Most of us living in this region know that it is full of suspicion and superstition. We should also know that it's full of ignorance, not of the malicious kind necessarily, but mere lack of real knowledge. We have beliefs that drive what we do regardless of other evidence to the contrary. For example, 'Don't go out in the rain, you will catch cold' (I understand there is a cold virus and it's not distributed in rainfall). We have also the kind of fears and foolishness about things sexual that lead to people misapplying 'potions' to raise their virility and end up killing themselves.

For me, one of the roles of the media is to seek to educate. So I remain blinking as I read of accusations that some of these Nigerian nurses died of AIDS. I hear loud protests by those who represent the nurses and read that some 40 nurses 'walked off the job', denying that this happened and asking their national nursing federation and the local union to deal with the issue on their behalf (see report). I hear accusations against the Caribbean Broadcasting Corporation (CBC) that the story that they 'broke' on January 12 was 'damaging and false'. I read that a Nigerian government minister came to Barbados to investigate the story and found it to be groundless, and could have far reaching consequences for Nigerian nurses and other professionals working in Barbados, the wider Caribbean, or elsewhere in the world, if the Nigerian government does not take on headlong the position of CBC. What the government official has found is that one nurse died of breast cancer, another remains alive, and a third has a cause of death not yet disclosed to the them. All of that is informative but it really does little to illuminate anything other than confusion.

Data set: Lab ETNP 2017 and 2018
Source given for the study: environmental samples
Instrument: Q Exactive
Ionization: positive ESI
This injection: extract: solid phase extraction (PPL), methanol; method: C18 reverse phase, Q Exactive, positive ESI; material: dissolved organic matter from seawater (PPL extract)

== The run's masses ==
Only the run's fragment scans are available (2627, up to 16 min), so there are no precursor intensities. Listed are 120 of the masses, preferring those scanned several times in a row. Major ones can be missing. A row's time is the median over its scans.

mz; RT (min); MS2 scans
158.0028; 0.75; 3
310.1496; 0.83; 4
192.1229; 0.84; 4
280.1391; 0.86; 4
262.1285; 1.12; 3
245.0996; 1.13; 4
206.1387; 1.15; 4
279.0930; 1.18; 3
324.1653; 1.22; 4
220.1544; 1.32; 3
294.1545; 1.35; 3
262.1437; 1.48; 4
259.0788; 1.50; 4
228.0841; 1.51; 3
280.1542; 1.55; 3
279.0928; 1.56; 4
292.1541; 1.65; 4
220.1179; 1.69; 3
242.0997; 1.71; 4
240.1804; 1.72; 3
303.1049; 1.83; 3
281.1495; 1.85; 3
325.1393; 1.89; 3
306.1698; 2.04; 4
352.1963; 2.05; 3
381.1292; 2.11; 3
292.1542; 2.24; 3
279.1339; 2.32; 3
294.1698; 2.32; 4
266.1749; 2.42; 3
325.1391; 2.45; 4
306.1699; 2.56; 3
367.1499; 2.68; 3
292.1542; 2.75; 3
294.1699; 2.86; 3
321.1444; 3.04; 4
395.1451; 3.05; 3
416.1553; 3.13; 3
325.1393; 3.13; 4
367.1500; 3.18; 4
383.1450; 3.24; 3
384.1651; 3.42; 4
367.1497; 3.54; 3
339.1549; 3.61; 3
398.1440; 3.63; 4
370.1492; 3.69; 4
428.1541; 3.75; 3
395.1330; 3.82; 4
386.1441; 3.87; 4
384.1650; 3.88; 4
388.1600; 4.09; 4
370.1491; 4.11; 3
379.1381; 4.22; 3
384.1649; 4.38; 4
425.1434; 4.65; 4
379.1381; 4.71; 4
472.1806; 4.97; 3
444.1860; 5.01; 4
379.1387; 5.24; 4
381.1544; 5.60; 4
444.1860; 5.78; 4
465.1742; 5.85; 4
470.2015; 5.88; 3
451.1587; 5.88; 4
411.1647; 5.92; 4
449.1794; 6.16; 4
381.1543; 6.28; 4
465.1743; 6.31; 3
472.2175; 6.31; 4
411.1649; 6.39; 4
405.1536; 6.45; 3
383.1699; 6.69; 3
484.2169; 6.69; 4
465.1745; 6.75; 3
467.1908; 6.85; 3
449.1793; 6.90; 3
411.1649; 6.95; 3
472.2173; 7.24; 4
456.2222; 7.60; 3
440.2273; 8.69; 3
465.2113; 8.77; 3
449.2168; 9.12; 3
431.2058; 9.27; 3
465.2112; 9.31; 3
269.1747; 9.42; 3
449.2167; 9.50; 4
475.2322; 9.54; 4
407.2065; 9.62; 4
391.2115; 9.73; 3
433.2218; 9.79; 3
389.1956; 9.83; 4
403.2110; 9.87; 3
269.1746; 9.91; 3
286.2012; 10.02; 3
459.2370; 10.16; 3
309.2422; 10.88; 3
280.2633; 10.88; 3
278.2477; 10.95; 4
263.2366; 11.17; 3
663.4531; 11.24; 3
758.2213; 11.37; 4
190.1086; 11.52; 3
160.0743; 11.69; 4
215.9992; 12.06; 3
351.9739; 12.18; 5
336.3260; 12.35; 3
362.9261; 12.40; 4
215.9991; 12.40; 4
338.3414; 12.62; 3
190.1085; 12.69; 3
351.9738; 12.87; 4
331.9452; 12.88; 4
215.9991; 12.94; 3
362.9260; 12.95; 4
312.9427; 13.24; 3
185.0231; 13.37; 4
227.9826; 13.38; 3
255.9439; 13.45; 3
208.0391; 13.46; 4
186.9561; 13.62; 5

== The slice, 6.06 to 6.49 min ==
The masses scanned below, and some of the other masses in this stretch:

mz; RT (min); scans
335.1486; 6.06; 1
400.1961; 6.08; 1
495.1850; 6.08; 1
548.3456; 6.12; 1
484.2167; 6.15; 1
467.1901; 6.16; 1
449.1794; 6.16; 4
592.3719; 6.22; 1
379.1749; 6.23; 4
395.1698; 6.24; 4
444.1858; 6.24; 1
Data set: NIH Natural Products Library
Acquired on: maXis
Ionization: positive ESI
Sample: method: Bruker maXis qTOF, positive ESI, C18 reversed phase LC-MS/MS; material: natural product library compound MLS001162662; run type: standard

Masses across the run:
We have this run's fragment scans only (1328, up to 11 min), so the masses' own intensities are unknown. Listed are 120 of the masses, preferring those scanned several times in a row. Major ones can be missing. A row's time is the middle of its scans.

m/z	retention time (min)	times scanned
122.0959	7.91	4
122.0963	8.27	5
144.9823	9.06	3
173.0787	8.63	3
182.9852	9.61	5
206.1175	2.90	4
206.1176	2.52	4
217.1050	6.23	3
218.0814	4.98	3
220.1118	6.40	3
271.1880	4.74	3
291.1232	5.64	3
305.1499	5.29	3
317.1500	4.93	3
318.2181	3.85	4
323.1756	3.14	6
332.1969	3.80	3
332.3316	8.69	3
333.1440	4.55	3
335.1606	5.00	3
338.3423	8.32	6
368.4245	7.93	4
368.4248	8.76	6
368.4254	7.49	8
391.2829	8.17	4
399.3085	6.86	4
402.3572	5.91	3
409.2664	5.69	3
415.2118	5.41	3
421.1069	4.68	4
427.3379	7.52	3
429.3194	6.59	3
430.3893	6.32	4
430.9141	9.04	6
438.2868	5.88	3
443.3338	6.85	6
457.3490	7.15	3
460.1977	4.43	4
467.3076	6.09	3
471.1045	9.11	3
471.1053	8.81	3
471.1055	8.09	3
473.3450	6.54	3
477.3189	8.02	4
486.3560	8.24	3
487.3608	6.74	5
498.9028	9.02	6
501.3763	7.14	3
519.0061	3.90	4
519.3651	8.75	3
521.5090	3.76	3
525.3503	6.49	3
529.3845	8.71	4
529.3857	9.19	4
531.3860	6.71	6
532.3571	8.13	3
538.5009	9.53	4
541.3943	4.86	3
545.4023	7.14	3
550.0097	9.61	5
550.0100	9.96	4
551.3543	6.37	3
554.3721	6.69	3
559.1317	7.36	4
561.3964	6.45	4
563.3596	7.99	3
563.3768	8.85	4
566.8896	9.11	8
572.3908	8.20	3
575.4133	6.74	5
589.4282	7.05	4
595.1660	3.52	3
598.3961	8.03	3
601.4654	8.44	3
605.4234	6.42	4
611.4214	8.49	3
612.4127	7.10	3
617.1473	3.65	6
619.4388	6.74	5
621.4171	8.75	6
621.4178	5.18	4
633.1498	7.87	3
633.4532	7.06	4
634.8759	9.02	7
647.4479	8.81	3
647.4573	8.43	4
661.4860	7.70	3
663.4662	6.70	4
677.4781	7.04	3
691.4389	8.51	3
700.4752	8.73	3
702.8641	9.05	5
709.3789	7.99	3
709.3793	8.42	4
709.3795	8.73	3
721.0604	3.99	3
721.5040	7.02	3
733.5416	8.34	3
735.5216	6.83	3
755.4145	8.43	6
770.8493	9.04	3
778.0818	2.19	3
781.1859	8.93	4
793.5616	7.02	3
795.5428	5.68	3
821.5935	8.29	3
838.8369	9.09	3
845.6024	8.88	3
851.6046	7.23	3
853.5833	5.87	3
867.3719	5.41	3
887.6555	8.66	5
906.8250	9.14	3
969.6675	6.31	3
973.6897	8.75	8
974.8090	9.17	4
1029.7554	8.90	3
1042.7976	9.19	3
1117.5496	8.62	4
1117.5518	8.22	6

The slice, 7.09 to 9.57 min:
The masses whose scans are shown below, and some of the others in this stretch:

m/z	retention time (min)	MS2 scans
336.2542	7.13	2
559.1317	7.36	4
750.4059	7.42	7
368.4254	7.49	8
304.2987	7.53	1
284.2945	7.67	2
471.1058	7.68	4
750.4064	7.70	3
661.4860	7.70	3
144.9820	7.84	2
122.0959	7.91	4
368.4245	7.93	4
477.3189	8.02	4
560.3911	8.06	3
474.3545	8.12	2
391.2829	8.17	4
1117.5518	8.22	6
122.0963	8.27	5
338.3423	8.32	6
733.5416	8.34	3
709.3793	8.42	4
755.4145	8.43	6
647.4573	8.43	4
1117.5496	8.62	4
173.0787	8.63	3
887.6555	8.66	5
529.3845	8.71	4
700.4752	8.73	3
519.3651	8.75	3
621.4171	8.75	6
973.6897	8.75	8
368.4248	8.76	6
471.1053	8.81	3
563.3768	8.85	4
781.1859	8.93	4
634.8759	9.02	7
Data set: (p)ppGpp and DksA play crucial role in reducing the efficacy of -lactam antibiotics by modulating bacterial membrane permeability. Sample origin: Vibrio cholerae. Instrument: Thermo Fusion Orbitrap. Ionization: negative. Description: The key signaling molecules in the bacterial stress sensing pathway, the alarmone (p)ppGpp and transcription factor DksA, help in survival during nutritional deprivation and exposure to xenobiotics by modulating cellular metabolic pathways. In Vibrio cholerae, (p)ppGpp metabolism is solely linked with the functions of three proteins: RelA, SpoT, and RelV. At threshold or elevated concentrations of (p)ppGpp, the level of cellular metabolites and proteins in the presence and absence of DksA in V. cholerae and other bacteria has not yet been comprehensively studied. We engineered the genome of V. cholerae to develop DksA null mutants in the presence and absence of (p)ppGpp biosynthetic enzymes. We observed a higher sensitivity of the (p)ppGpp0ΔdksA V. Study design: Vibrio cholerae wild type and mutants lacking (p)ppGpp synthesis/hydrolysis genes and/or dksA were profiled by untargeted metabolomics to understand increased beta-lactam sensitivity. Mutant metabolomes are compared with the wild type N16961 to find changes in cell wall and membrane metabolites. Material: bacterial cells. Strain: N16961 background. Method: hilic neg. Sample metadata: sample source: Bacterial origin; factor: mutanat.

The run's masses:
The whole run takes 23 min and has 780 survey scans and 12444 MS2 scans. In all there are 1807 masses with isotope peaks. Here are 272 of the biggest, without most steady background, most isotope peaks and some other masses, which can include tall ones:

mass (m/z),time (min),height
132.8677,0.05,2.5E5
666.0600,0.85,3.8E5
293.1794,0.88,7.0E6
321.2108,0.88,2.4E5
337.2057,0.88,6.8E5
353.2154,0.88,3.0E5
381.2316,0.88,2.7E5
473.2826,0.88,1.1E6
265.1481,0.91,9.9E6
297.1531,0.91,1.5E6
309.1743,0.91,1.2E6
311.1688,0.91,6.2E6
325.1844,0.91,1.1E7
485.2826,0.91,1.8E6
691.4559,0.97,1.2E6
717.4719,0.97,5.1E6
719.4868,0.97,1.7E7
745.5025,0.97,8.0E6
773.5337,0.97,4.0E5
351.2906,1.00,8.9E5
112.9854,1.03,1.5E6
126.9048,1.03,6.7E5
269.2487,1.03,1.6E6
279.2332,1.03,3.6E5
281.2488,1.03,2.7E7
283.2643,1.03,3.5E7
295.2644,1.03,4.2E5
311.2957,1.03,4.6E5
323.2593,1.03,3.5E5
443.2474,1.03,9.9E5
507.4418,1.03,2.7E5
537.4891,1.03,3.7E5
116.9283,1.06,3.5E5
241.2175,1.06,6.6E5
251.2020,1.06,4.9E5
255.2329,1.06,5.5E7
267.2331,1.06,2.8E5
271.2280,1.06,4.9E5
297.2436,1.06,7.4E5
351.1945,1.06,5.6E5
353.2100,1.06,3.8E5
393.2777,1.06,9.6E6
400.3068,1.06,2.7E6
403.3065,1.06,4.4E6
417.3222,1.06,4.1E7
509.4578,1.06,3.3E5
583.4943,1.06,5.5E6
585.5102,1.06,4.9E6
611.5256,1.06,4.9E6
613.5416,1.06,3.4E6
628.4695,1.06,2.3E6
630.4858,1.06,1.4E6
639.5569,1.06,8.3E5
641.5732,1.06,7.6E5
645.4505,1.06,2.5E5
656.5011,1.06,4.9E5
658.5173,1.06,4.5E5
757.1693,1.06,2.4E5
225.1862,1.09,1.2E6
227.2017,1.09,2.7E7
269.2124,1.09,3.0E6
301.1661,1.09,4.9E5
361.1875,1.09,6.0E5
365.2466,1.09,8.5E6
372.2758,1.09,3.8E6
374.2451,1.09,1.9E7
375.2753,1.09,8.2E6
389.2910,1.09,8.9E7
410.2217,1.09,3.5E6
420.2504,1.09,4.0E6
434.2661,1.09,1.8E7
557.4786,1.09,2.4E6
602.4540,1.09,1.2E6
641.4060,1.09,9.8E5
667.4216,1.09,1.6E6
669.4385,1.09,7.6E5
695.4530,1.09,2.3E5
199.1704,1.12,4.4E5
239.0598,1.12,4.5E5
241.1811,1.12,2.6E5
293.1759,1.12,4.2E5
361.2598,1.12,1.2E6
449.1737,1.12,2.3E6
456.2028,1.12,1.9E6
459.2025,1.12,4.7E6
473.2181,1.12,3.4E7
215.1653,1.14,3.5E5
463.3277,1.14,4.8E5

I have not seen a story with a government or hospital statement to say what were the facts--leaving aside any person's details. And so the pot bubbles and people get concerned and hot air rises and 'fires' are fanned.

Since the group of Nigerian nurses came to Barbados, there have been a slew of stories concerned about their being here, questioning their qualifications, questioning whether they had been screened for communicable diseases, and more. Remember, for whatever reason, this is a country that has some concerns about any influx of certain foreign workers (who funnily enough look mostly like the majority of Bajans)--Chinese, Guyanese, Jamaicans, Vincentians, etc.--though the voices are mute with regard to others (who oddly look like only a large minority of Bajans)--Britions, Canadians, Americans, etc.